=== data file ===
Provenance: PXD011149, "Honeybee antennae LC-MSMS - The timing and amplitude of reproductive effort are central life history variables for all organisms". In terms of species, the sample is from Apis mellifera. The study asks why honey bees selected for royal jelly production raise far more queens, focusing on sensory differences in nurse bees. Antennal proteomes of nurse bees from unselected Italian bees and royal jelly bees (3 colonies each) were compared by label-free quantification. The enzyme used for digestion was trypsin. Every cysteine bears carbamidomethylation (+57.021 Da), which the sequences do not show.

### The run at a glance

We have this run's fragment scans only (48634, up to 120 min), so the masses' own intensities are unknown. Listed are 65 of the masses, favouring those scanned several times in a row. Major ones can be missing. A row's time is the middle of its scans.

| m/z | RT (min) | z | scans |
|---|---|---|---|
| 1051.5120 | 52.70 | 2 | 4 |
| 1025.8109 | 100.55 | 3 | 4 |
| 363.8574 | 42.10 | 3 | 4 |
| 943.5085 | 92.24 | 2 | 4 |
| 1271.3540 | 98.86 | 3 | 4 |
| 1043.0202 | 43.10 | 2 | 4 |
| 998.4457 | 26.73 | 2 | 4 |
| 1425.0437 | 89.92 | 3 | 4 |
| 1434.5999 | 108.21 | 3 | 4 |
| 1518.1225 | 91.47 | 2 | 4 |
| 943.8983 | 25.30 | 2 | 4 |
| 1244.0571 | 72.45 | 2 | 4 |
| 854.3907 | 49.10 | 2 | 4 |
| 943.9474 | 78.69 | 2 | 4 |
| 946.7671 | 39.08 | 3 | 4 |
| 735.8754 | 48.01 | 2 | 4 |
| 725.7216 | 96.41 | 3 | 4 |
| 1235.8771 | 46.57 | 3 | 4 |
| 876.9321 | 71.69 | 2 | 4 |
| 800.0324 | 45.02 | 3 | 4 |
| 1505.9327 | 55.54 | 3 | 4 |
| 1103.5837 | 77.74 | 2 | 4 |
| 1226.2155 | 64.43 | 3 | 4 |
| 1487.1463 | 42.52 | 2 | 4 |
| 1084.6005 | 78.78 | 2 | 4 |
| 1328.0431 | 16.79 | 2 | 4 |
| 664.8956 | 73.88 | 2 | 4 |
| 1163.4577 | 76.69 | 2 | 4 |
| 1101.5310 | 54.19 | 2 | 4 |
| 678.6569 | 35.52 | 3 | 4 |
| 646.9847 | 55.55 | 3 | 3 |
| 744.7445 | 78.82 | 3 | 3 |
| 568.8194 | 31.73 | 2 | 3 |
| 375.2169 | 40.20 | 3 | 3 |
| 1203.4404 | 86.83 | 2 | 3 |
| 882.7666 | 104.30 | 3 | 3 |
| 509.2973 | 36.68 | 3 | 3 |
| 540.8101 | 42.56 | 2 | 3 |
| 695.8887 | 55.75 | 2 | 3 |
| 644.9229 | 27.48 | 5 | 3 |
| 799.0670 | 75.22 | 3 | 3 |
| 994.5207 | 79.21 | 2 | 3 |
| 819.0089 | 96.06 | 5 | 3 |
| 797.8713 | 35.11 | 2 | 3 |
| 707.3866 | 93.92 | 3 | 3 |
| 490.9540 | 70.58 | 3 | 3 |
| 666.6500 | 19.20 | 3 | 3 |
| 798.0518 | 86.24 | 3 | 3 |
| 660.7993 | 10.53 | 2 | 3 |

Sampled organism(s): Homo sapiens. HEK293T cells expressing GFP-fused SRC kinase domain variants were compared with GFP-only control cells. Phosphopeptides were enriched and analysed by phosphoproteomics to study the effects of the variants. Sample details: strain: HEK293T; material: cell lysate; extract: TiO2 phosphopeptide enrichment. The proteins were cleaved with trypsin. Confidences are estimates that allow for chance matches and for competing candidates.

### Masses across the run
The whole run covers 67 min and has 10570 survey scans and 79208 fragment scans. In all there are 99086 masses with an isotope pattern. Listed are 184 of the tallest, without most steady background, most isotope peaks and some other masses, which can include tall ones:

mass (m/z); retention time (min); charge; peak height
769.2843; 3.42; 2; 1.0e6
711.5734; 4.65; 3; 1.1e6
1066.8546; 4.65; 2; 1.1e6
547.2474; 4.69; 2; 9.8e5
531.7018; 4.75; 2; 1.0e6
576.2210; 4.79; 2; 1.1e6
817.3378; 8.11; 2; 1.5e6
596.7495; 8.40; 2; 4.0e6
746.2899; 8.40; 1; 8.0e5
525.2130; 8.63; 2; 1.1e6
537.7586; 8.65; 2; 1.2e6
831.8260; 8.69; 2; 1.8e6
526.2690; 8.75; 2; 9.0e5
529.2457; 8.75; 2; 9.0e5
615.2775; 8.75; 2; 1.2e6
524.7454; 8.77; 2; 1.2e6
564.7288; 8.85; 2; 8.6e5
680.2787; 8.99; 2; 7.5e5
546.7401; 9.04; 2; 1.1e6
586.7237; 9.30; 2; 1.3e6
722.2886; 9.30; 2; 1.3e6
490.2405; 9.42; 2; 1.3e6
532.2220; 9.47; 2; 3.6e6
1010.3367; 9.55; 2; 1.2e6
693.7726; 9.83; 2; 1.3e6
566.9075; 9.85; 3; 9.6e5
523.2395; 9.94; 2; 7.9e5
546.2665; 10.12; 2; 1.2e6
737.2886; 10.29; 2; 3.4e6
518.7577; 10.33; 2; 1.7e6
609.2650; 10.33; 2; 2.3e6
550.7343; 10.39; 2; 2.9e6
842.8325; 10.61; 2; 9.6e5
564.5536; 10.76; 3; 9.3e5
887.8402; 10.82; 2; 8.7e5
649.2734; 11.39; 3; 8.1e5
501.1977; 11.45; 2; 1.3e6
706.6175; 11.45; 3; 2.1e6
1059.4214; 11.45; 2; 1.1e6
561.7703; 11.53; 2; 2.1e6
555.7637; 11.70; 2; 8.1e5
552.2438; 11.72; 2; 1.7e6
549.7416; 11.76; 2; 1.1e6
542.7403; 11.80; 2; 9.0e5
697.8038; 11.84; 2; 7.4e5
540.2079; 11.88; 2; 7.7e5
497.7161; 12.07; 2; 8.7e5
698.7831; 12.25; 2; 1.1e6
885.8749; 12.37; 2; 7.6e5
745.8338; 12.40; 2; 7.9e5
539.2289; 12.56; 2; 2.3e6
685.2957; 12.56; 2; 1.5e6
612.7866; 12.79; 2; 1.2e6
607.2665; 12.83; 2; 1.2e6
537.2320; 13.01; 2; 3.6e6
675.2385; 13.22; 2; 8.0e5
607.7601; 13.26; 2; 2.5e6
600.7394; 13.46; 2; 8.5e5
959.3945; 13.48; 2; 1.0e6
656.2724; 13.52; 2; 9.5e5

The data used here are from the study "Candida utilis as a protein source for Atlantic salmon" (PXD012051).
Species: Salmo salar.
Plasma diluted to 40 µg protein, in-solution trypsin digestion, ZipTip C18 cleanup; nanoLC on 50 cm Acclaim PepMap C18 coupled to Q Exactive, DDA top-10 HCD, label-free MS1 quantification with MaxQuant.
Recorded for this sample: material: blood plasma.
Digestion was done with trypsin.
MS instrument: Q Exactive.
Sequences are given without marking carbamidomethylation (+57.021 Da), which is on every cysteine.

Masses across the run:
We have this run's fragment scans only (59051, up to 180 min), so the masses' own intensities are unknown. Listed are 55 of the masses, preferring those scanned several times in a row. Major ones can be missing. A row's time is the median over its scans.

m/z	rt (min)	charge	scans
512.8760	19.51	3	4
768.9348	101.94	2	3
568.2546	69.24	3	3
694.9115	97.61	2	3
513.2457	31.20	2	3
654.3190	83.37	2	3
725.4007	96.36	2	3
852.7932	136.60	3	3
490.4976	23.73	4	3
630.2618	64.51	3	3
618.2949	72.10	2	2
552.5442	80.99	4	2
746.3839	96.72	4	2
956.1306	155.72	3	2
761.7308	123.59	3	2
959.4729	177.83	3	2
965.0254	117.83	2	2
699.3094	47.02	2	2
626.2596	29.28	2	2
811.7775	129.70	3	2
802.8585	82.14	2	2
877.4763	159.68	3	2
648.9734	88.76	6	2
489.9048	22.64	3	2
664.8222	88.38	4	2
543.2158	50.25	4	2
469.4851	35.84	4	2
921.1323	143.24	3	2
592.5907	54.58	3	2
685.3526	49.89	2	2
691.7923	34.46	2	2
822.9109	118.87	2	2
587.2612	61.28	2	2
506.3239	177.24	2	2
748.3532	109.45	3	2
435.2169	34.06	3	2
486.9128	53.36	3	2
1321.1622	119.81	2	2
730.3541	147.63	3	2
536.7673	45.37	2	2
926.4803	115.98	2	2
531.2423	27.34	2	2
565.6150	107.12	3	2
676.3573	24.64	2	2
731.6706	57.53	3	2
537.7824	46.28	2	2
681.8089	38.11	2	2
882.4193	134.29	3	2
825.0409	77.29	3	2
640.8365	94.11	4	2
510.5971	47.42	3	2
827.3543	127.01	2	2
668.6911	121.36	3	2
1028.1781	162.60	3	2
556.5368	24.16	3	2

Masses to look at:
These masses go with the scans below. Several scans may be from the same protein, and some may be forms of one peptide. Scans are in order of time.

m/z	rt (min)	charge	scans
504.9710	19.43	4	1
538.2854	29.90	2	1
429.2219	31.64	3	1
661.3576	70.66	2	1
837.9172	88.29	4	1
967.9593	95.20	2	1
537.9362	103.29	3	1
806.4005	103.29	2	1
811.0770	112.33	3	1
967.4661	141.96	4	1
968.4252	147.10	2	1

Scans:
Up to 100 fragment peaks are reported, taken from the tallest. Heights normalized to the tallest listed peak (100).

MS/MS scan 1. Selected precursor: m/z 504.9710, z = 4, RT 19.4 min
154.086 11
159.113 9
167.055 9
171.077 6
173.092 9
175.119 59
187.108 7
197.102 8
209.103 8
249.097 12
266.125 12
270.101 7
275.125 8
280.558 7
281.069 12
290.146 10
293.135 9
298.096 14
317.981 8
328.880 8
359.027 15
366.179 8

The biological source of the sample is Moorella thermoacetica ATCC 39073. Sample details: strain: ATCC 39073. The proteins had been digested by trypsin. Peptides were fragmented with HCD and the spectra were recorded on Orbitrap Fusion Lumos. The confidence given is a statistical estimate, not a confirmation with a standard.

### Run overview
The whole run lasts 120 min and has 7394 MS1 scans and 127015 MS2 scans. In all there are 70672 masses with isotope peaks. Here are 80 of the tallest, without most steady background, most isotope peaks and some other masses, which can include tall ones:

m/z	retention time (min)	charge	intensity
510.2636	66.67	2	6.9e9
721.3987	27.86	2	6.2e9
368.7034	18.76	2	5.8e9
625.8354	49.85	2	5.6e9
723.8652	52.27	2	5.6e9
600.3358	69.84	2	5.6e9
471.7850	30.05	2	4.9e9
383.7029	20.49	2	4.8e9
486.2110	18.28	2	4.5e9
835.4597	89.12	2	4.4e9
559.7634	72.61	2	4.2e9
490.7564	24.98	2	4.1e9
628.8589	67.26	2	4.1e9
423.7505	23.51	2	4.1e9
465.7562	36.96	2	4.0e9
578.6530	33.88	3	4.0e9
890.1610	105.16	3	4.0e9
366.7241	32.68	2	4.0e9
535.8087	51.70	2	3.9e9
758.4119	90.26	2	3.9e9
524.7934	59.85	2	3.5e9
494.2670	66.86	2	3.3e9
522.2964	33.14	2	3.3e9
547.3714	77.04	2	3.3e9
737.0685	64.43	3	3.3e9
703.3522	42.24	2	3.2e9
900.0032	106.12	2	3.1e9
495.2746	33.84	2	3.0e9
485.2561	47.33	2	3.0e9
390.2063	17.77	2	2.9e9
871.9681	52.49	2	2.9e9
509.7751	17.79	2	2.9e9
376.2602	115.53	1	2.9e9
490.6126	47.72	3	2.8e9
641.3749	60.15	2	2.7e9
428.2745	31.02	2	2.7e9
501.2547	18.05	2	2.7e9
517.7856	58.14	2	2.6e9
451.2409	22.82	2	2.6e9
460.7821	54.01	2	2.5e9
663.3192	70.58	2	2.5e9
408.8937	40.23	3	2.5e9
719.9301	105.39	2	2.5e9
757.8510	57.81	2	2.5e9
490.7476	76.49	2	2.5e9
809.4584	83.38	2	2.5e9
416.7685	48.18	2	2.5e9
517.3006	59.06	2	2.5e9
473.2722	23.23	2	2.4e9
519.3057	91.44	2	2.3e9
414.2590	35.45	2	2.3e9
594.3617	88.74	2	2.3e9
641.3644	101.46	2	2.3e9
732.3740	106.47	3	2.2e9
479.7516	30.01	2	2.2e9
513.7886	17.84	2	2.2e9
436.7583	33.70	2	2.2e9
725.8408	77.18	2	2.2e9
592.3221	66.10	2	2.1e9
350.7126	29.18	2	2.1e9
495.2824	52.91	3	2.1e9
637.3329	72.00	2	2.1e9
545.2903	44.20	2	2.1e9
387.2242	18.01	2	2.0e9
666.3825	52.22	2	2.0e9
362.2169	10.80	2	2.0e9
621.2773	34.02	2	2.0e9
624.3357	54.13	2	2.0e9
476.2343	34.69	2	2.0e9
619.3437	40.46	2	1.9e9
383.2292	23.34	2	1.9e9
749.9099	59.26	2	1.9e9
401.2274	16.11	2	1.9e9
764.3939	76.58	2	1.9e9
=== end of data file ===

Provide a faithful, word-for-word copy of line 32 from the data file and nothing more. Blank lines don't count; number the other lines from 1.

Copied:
| 664.8956 | 73.88 | 2 | 4 |